McDowell: Internet Is Under Assault and Inaction Is Not an Option
Plans to tell Congress Dubai treaty conference was step toward Russia's goal of international Internet control
By John Eggerton -- Broadcasting & Cable, 2/4/2013 4:11:37 PM
That is the message from FCC commissioner Robert McDowell to Congress, according to his prepared testimony for an unusual three-way joint House subcommittee hearing on international Internet governance post-Dubai.
"[I]n 2011, then-Russian Prime Minister Vladimir Putin summed it up best when he declared that his goal, and that of his allies, was to establish 'international control over the Internet' through the ITU," says McDowell. "Last month in Dubai, Putin largely achieved his goal."
Talking about the forces being applied to that "one-way ratchet, he said: "Proponents of multilateral intergovernmental control of the Internet are patient and persistent incrementalists who will never relent until their ends are achieved."
McDowell is a longstanding critic of international efforts to regulate the Internet. He was at the Dubai conference after having spoken for many months about the dangers of allowing the telecom treaty to become a lever for those "ends," including replacing dwindling phone interconnection revs with Internet connection bucks, or to using the treaties to boost their power to censor the Web.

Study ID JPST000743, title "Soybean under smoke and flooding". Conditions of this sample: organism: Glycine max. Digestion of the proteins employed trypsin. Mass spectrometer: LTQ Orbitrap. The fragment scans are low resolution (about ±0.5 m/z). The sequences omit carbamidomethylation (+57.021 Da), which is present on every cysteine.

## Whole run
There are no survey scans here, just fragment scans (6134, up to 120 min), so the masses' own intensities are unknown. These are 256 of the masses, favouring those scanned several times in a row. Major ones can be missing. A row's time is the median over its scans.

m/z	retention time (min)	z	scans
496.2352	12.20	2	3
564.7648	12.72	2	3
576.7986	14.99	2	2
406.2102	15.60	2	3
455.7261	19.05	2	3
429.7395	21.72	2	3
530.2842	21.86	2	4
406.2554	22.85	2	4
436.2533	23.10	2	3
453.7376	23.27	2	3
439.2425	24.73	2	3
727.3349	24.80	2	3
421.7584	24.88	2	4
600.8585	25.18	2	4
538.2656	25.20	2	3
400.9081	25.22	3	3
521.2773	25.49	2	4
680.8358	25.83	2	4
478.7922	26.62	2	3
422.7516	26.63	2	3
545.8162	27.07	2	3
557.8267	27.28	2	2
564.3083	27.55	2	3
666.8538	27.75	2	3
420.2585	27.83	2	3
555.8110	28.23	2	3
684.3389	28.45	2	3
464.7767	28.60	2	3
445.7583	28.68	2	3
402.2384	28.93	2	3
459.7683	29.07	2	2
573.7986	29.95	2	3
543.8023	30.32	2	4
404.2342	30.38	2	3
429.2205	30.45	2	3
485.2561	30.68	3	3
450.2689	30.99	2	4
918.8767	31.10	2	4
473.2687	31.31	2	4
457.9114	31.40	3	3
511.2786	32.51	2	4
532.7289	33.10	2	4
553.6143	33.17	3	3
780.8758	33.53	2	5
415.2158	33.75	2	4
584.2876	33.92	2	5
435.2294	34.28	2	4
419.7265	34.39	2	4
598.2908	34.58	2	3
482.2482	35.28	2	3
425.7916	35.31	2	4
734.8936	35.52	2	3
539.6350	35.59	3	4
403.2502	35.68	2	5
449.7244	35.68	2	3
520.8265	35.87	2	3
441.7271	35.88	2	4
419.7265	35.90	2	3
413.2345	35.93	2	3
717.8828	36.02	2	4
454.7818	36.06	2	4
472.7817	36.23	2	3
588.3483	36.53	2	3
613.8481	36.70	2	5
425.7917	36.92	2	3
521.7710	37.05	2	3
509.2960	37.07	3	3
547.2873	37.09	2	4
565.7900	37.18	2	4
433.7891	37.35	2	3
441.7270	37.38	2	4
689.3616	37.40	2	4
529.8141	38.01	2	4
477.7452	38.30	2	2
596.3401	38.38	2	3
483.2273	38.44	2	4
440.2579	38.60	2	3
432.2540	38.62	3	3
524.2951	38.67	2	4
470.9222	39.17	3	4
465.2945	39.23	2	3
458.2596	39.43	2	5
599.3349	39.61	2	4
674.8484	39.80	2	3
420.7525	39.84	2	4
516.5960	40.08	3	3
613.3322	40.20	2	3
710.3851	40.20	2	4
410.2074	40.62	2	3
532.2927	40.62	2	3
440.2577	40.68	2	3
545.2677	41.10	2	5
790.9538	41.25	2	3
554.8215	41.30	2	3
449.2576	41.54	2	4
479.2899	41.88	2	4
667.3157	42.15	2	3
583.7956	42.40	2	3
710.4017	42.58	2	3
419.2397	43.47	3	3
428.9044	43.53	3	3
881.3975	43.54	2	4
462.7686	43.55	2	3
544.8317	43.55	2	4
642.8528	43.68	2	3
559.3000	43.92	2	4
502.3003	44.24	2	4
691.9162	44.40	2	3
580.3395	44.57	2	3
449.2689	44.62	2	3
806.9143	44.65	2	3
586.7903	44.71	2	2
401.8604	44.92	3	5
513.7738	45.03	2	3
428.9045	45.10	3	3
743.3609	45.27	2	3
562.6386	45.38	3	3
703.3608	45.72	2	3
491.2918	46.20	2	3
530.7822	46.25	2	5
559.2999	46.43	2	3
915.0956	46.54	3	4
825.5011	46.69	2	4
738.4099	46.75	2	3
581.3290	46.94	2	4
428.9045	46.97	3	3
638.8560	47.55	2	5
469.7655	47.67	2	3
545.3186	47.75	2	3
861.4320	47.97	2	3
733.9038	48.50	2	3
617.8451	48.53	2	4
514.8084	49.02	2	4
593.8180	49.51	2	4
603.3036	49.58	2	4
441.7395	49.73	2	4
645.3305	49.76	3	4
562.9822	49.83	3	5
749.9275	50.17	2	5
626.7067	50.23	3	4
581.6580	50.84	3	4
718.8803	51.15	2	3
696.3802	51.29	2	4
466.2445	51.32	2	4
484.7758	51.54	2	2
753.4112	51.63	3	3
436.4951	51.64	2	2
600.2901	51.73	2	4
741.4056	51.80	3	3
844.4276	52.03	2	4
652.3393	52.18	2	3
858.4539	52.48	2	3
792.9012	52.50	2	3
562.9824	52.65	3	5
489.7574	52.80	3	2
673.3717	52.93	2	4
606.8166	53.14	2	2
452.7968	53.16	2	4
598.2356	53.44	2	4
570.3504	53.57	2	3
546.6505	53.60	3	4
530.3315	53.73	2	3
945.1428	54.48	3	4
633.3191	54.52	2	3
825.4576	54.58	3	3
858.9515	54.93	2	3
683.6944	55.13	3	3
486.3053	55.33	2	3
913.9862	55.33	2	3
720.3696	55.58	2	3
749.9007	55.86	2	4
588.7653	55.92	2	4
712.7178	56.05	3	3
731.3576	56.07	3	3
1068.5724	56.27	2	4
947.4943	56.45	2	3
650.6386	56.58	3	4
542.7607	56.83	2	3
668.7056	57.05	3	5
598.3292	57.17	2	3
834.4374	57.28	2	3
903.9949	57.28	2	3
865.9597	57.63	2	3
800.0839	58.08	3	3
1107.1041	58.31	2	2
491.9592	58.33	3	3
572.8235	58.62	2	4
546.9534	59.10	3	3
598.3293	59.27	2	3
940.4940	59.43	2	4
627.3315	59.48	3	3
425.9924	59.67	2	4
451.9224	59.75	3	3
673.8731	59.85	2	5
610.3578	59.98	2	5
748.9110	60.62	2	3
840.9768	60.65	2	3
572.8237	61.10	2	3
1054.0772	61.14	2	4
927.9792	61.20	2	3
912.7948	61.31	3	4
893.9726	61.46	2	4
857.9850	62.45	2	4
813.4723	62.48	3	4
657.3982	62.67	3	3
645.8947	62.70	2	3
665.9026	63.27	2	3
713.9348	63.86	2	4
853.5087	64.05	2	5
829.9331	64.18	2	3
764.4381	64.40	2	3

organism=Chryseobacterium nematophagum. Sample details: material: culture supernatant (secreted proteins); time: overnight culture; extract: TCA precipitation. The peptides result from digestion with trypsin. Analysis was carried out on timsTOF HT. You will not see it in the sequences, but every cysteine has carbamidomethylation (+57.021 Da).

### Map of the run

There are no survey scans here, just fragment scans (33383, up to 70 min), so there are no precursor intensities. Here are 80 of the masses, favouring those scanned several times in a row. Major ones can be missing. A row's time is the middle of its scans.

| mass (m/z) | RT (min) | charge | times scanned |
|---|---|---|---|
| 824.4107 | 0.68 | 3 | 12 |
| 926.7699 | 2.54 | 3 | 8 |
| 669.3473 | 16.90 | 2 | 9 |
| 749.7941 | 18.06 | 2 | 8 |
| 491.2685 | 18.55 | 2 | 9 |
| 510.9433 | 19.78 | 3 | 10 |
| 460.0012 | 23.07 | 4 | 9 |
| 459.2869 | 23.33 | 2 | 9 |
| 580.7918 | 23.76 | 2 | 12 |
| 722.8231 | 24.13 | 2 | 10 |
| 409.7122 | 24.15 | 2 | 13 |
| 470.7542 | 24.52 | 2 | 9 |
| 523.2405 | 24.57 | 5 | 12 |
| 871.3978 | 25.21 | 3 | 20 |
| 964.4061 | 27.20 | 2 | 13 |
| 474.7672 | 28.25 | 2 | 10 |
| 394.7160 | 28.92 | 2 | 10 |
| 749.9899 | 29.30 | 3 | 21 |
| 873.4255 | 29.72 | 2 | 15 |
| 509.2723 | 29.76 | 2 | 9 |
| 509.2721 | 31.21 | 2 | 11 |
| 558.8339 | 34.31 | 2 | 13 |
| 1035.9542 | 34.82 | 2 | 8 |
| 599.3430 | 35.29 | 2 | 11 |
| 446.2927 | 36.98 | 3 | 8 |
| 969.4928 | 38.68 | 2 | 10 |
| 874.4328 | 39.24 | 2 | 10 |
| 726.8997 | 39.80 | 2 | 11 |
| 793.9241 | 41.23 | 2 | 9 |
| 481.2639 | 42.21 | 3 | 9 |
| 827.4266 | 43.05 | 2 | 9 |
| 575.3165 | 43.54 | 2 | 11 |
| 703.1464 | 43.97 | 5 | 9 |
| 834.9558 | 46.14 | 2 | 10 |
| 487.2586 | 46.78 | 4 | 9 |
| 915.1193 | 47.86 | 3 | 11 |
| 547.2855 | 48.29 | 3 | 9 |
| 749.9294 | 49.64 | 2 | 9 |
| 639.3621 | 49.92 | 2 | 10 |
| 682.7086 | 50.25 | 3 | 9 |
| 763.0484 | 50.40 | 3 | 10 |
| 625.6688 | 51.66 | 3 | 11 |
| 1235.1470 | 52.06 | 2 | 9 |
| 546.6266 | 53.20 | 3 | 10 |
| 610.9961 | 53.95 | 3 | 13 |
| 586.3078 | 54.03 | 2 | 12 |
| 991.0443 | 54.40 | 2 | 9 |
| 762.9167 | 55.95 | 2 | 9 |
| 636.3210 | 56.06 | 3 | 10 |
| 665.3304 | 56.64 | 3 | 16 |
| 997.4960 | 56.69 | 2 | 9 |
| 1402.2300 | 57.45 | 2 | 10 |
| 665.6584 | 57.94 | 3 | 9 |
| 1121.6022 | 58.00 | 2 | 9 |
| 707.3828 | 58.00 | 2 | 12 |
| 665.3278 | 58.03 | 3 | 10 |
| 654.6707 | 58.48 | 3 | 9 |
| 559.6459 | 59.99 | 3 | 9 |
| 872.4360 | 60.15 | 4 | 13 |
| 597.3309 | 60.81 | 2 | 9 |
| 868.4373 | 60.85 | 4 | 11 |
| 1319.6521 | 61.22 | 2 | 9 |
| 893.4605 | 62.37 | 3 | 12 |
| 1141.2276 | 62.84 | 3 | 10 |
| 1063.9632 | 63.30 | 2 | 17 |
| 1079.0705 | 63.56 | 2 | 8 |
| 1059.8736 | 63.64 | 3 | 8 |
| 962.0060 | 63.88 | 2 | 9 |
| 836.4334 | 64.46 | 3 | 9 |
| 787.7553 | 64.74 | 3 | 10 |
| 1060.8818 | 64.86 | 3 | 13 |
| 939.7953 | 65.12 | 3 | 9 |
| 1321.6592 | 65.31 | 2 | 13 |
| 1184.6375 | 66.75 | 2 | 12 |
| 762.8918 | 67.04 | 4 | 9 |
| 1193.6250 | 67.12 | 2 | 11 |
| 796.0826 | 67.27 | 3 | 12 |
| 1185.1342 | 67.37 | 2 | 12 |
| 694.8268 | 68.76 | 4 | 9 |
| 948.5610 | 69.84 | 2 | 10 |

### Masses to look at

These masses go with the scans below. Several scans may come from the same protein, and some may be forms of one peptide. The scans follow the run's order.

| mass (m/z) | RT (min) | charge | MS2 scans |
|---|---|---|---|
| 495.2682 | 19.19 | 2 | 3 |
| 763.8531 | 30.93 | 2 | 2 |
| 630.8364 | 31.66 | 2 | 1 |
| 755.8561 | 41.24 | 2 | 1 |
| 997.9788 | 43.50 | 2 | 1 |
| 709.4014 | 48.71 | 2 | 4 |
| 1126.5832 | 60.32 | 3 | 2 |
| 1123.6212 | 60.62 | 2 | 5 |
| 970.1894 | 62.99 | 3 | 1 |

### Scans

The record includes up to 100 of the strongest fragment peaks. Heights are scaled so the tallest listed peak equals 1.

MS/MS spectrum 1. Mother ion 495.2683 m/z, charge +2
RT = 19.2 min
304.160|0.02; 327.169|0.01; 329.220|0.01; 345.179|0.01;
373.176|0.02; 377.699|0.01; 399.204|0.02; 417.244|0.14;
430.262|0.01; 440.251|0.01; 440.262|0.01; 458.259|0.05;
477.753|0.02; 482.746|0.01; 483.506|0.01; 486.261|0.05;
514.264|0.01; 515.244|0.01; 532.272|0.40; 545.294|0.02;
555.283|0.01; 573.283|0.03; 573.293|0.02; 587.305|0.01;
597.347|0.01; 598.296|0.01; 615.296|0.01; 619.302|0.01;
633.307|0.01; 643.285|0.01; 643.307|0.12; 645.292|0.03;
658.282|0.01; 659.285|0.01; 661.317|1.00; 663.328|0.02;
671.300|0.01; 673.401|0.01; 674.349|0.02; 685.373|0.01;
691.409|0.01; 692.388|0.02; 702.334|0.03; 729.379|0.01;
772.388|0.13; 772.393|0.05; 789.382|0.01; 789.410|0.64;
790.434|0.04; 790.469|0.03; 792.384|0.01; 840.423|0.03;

He talks of his conversations with foreign governments looking to tap into the big pockets of some of the Internet's biggest players, including "the creation of an international universal service fund of sorts whereby foreign -- usually state-owned -- telecom companies would use international mandates to charge certain Web destinations on a "per-click" basis to fund the build-out of broadband infrastructure across the globe. Google, iTunes, Facebook and Netflix are mentioned most often as prime sources of funding."
And while he applauded the U.S. decision not to sign onto the Dubai treaty changes because they introduced Internet language into the mix, he says that is not enough. "Merely saying 'no' to any changes is -- quite obviously -- a losing proposition," he says. [T]herefore we should work to offer alternate proposals such as improving the longstanding and highly successful, non-governmental, multistakeholder model of Internet governance to include those who may feel disenfranchised."
McDowell is already looking ahead, and sees the 2014 plenipotentiary meeting of the ITU as both a threat and an opportunity. "While we debate what to do next, Internet freedom's foes around the globe are working hard to exploit a treaty negotiation that dwarfs the importance of the WCIT by orders of magnitude. In 2014, the ITU will conduct what is literally a constitutional convention [that] will define the ITU's mission for years to come."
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